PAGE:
Yoga is a comprehensive system of philosophy and lifestyle practices that can be incorporated into daily life activities. Yoga is becoming increasingly popular in Western parts of the world and a growing body of research is pointing to its many health benefits – both mental and physical.
Yoga can be practised anywhere and in a solitary or group setting. It can also be practised across a wide range of the lifespan, from childhood through to advanced years. Yoga classes for teens with arthritis have recently been introduced to the suite of exercise classes offered by AOWA.
Yoga classes for teens are designed to provide young people with tools to assist them to deal with the demands of daily life. For teens, yoga can also provide a mechanism to help manage the pressures associated with the transition to adulthood. In particular, for young people with a chronic pain condition, mindfulness and breathing techniques can be incorporated into yoga practice to help calm the nervous system and promote wellbeing.
Specific postures are perhaps the most commonly recognised aspect of yoga. The yoga postures (known as asana) increase strength, flexibility, coordination and balance as well as teaching body awareness. The AOWA yoga classes teach participants to understand where their body is in space and how to recognize habitual ways that they may hold tension in their body. For example, with encouragement repeated gentle reminders about how to move well, participants can become more mindful of their body and begin to notice where they may hold tension as they practice the postures. They can then use this knowledge and awareness to consciously relax tense areas in their body.
Yoga is non-competitive and allows teenagers the opportunity to explore their potential by trying different poses and techniques in a safe and supportive environment. They are taught how to approach more challenging postures step by step and learn how to modify and adapt postures according to their individual capabilities. This can increase body confidence and self-esteem.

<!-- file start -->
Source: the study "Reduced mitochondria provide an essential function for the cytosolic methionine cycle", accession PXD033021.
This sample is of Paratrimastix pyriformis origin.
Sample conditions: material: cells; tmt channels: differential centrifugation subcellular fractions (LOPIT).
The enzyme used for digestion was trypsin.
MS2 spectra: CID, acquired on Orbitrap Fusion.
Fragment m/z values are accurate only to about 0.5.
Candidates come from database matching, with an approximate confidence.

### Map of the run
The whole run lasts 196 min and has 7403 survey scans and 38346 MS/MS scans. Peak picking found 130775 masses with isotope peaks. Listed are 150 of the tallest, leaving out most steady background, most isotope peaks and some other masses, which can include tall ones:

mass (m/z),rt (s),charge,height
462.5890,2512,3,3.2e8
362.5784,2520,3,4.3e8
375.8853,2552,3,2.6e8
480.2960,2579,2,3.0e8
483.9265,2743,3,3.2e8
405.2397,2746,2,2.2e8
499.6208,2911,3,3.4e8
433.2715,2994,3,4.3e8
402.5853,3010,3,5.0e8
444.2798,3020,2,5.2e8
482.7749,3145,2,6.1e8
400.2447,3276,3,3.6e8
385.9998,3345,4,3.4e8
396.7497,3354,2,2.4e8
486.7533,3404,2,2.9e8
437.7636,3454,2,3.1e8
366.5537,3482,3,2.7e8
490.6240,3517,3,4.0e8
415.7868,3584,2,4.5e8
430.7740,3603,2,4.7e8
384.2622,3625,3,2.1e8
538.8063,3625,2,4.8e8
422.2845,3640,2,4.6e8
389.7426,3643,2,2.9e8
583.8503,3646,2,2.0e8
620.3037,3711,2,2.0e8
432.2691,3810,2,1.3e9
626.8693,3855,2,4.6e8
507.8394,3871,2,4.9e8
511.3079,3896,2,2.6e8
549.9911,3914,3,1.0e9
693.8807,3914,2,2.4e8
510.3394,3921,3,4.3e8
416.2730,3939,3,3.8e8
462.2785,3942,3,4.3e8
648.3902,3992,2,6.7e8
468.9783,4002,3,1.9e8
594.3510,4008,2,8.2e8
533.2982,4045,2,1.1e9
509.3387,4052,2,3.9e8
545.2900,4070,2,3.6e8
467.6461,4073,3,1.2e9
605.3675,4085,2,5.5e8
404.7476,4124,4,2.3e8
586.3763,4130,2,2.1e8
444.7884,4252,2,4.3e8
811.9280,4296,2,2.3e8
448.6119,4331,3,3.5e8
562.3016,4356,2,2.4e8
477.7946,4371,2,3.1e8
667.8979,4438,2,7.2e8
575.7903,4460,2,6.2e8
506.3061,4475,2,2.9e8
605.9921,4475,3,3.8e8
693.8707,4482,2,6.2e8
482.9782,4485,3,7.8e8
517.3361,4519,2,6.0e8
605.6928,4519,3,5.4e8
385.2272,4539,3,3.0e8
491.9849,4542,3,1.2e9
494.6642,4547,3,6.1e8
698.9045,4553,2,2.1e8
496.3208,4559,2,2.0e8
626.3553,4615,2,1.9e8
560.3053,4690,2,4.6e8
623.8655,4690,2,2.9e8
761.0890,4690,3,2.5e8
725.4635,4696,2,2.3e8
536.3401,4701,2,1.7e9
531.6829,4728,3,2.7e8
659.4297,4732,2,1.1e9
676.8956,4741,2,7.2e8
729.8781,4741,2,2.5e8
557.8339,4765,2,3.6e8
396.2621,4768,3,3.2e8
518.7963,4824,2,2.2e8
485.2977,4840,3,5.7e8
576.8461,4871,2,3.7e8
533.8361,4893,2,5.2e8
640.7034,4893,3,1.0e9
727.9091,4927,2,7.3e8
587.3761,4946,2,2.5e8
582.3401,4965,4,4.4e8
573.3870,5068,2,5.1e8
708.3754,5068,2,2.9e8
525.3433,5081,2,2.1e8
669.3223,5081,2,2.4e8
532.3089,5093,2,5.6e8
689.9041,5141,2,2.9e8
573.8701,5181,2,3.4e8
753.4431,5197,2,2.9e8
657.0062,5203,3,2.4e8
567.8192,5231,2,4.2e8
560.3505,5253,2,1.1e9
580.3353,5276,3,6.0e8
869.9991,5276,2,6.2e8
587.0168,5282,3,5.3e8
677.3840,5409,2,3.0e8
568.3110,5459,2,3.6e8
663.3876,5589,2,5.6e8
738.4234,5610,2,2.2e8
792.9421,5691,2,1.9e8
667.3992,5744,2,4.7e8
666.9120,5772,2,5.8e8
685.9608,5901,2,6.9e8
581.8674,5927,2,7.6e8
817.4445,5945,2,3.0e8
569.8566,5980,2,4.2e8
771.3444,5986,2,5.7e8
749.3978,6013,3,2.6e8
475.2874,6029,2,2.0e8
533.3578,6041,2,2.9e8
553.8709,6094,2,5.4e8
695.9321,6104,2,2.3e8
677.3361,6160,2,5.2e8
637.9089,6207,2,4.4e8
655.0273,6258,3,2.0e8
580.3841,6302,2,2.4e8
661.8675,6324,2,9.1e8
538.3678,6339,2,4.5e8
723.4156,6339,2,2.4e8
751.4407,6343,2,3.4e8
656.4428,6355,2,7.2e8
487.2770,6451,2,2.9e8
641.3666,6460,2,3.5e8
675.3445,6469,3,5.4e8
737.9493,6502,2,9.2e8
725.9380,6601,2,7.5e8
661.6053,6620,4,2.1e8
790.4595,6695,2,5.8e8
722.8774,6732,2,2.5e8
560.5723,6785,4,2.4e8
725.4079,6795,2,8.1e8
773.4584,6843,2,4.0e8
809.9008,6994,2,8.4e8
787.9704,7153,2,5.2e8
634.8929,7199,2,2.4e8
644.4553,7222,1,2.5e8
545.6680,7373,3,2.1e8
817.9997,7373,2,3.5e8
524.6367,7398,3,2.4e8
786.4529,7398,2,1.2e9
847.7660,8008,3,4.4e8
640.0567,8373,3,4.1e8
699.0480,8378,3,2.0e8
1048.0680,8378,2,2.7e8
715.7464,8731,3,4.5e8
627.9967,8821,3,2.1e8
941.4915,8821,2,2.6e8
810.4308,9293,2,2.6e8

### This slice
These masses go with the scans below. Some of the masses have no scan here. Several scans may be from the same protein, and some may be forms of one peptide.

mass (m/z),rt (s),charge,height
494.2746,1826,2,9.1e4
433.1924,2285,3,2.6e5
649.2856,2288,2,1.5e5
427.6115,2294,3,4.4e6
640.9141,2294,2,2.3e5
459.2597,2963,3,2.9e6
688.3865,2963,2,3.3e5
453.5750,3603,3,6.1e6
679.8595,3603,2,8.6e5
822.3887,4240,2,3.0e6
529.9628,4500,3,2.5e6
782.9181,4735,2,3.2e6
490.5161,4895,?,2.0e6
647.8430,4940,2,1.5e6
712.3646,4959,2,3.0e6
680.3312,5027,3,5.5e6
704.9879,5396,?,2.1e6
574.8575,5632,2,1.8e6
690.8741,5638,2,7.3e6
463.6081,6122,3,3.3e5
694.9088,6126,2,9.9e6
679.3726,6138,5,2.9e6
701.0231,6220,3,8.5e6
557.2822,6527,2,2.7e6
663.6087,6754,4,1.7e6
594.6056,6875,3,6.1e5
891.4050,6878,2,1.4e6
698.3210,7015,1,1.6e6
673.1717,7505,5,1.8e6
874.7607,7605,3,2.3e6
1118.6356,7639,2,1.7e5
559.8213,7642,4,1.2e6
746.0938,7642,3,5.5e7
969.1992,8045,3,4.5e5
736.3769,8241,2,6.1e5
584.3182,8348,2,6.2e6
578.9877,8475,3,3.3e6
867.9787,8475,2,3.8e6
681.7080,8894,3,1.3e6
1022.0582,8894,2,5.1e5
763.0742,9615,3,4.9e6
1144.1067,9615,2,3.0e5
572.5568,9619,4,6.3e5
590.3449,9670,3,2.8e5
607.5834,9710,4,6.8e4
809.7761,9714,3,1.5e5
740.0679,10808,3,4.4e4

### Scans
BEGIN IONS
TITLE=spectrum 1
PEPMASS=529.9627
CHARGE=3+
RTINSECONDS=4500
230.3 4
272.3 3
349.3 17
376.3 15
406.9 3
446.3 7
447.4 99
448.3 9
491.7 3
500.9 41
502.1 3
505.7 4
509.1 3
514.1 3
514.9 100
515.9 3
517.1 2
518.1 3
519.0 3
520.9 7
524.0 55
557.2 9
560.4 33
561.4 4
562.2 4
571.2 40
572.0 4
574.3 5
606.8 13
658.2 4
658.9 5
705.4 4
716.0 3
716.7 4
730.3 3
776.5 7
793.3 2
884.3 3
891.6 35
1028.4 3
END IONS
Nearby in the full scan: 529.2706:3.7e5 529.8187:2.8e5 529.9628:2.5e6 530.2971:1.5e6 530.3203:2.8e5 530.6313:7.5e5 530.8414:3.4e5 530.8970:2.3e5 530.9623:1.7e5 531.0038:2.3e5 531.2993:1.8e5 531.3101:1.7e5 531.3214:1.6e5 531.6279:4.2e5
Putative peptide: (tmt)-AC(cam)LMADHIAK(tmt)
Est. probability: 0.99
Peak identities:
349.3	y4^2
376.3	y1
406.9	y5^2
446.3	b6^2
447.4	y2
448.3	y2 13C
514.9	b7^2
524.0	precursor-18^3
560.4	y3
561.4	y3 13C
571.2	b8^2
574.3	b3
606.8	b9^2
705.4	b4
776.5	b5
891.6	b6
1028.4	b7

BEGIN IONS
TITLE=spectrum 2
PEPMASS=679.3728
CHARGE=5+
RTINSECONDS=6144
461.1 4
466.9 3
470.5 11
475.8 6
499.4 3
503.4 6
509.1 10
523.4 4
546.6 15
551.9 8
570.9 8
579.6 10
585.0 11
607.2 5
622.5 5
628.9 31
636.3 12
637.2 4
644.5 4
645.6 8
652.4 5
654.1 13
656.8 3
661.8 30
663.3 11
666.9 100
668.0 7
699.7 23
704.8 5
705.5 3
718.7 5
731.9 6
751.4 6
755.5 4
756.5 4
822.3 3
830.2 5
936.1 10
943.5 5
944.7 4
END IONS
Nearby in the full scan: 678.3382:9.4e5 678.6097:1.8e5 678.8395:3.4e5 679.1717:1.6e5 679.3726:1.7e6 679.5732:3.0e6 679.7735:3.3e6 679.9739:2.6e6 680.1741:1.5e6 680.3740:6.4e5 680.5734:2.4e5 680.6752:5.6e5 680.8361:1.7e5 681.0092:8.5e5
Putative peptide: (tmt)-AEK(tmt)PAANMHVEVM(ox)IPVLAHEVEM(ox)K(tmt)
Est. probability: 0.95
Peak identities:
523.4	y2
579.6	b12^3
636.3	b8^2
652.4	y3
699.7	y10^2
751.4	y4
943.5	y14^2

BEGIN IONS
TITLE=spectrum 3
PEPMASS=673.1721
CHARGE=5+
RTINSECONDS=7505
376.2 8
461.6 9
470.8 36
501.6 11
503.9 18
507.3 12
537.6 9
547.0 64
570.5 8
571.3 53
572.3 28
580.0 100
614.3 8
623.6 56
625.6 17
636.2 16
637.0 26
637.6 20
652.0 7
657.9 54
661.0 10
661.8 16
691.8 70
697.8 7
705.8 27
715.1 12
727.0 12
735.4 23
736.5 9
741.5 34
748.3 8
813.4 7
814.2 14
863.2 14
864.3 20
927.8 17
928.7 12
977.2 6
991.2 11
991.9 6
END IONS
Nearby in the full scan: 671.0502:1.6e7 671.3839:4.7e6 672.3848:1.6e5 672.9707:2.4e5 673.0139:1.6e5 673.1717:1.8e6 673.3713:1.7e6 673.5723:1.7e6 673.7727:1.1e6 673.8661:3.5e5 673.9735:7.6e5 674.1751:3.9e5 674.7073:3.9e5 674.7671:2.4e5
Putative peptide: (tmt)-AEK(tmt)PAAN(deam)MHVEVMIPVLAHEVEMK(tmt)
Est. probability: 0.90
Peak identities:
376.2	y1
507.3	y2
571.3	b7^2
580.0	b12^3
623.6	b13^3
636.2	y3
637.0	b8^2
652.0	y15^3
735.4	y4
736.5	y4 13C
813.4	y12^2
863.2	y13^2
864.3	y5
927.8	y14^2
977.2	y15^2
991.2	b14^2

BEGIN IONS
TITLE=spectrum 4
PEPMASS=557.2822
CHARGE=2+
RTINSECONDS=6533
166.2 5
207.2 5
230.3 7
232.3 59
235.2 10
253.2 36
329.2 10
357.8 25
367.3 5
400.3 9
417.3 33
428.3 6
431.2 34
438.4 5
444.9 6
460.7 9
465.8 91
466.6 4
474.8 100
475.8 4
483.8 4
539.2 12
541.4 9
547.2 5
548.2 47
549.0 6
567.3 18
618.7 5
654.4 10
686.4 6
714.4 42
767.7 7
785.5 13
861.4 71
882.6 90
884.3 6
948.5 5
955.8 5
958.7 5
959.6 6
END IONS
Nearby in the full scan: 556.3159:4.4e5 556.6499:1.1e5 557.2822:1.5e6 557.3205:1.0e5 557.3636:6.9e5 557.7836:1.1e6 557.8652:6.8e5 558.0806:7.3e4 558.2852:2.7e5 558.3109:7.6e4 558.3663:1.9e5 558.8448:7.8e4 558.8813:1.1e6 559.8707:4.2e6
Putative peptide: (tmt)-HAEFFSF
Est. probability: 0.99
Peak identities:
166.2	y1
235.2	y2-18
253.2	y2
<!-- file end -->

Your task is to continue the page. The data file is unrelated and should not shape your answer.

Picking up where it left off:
Other techniques that are taught include breathing, mindfulness, and conscious relaxation. These are taught with the aim of improving concentration and focus and to encourage self-soothing to promote a reduction in the stress response which is important in managing chronic pain. The Group class setting also provides an environment where participants interact and exercise with others with the same or similar health conditions.
The benefits of yoga given from the perspective of one of the regular participants are summarized as follows:
“I love yoga because it allows me to exercise without the pain and exhaustion that usually comes with it. Not only does it make my muscles stronger and more flexible, but it also improves my mental health. I find that the mindfulness aspect of yoga really helps me to cope with stress and anxiety, especially during exams. I would highly recommend this course to anyone seeking to improve their physical and mental health”. E, age 17.
Writing this article in my capacity as a yoga teacher, I am reflective of how hugely rewarding it is to see young people develop body awareness, confidence in the postures and learn how to relax throughout the course. To see the look on their face as they develop mastery in a pose, or relax deeply at the end of the session, is priceless and inspires me to teach yoga to teens.
The Arthritis & Osteoporosis WA Yoga classes are taught by Theresa Venz, a yoga therapist. Classes run in Term 4 every Monday 4.45 to 5.30 (subject to demand).
For more information or to register, visit our website calendar or call us on 9388 2199 or 1800 011 041.
By Theresa Venz, Yoga Therapist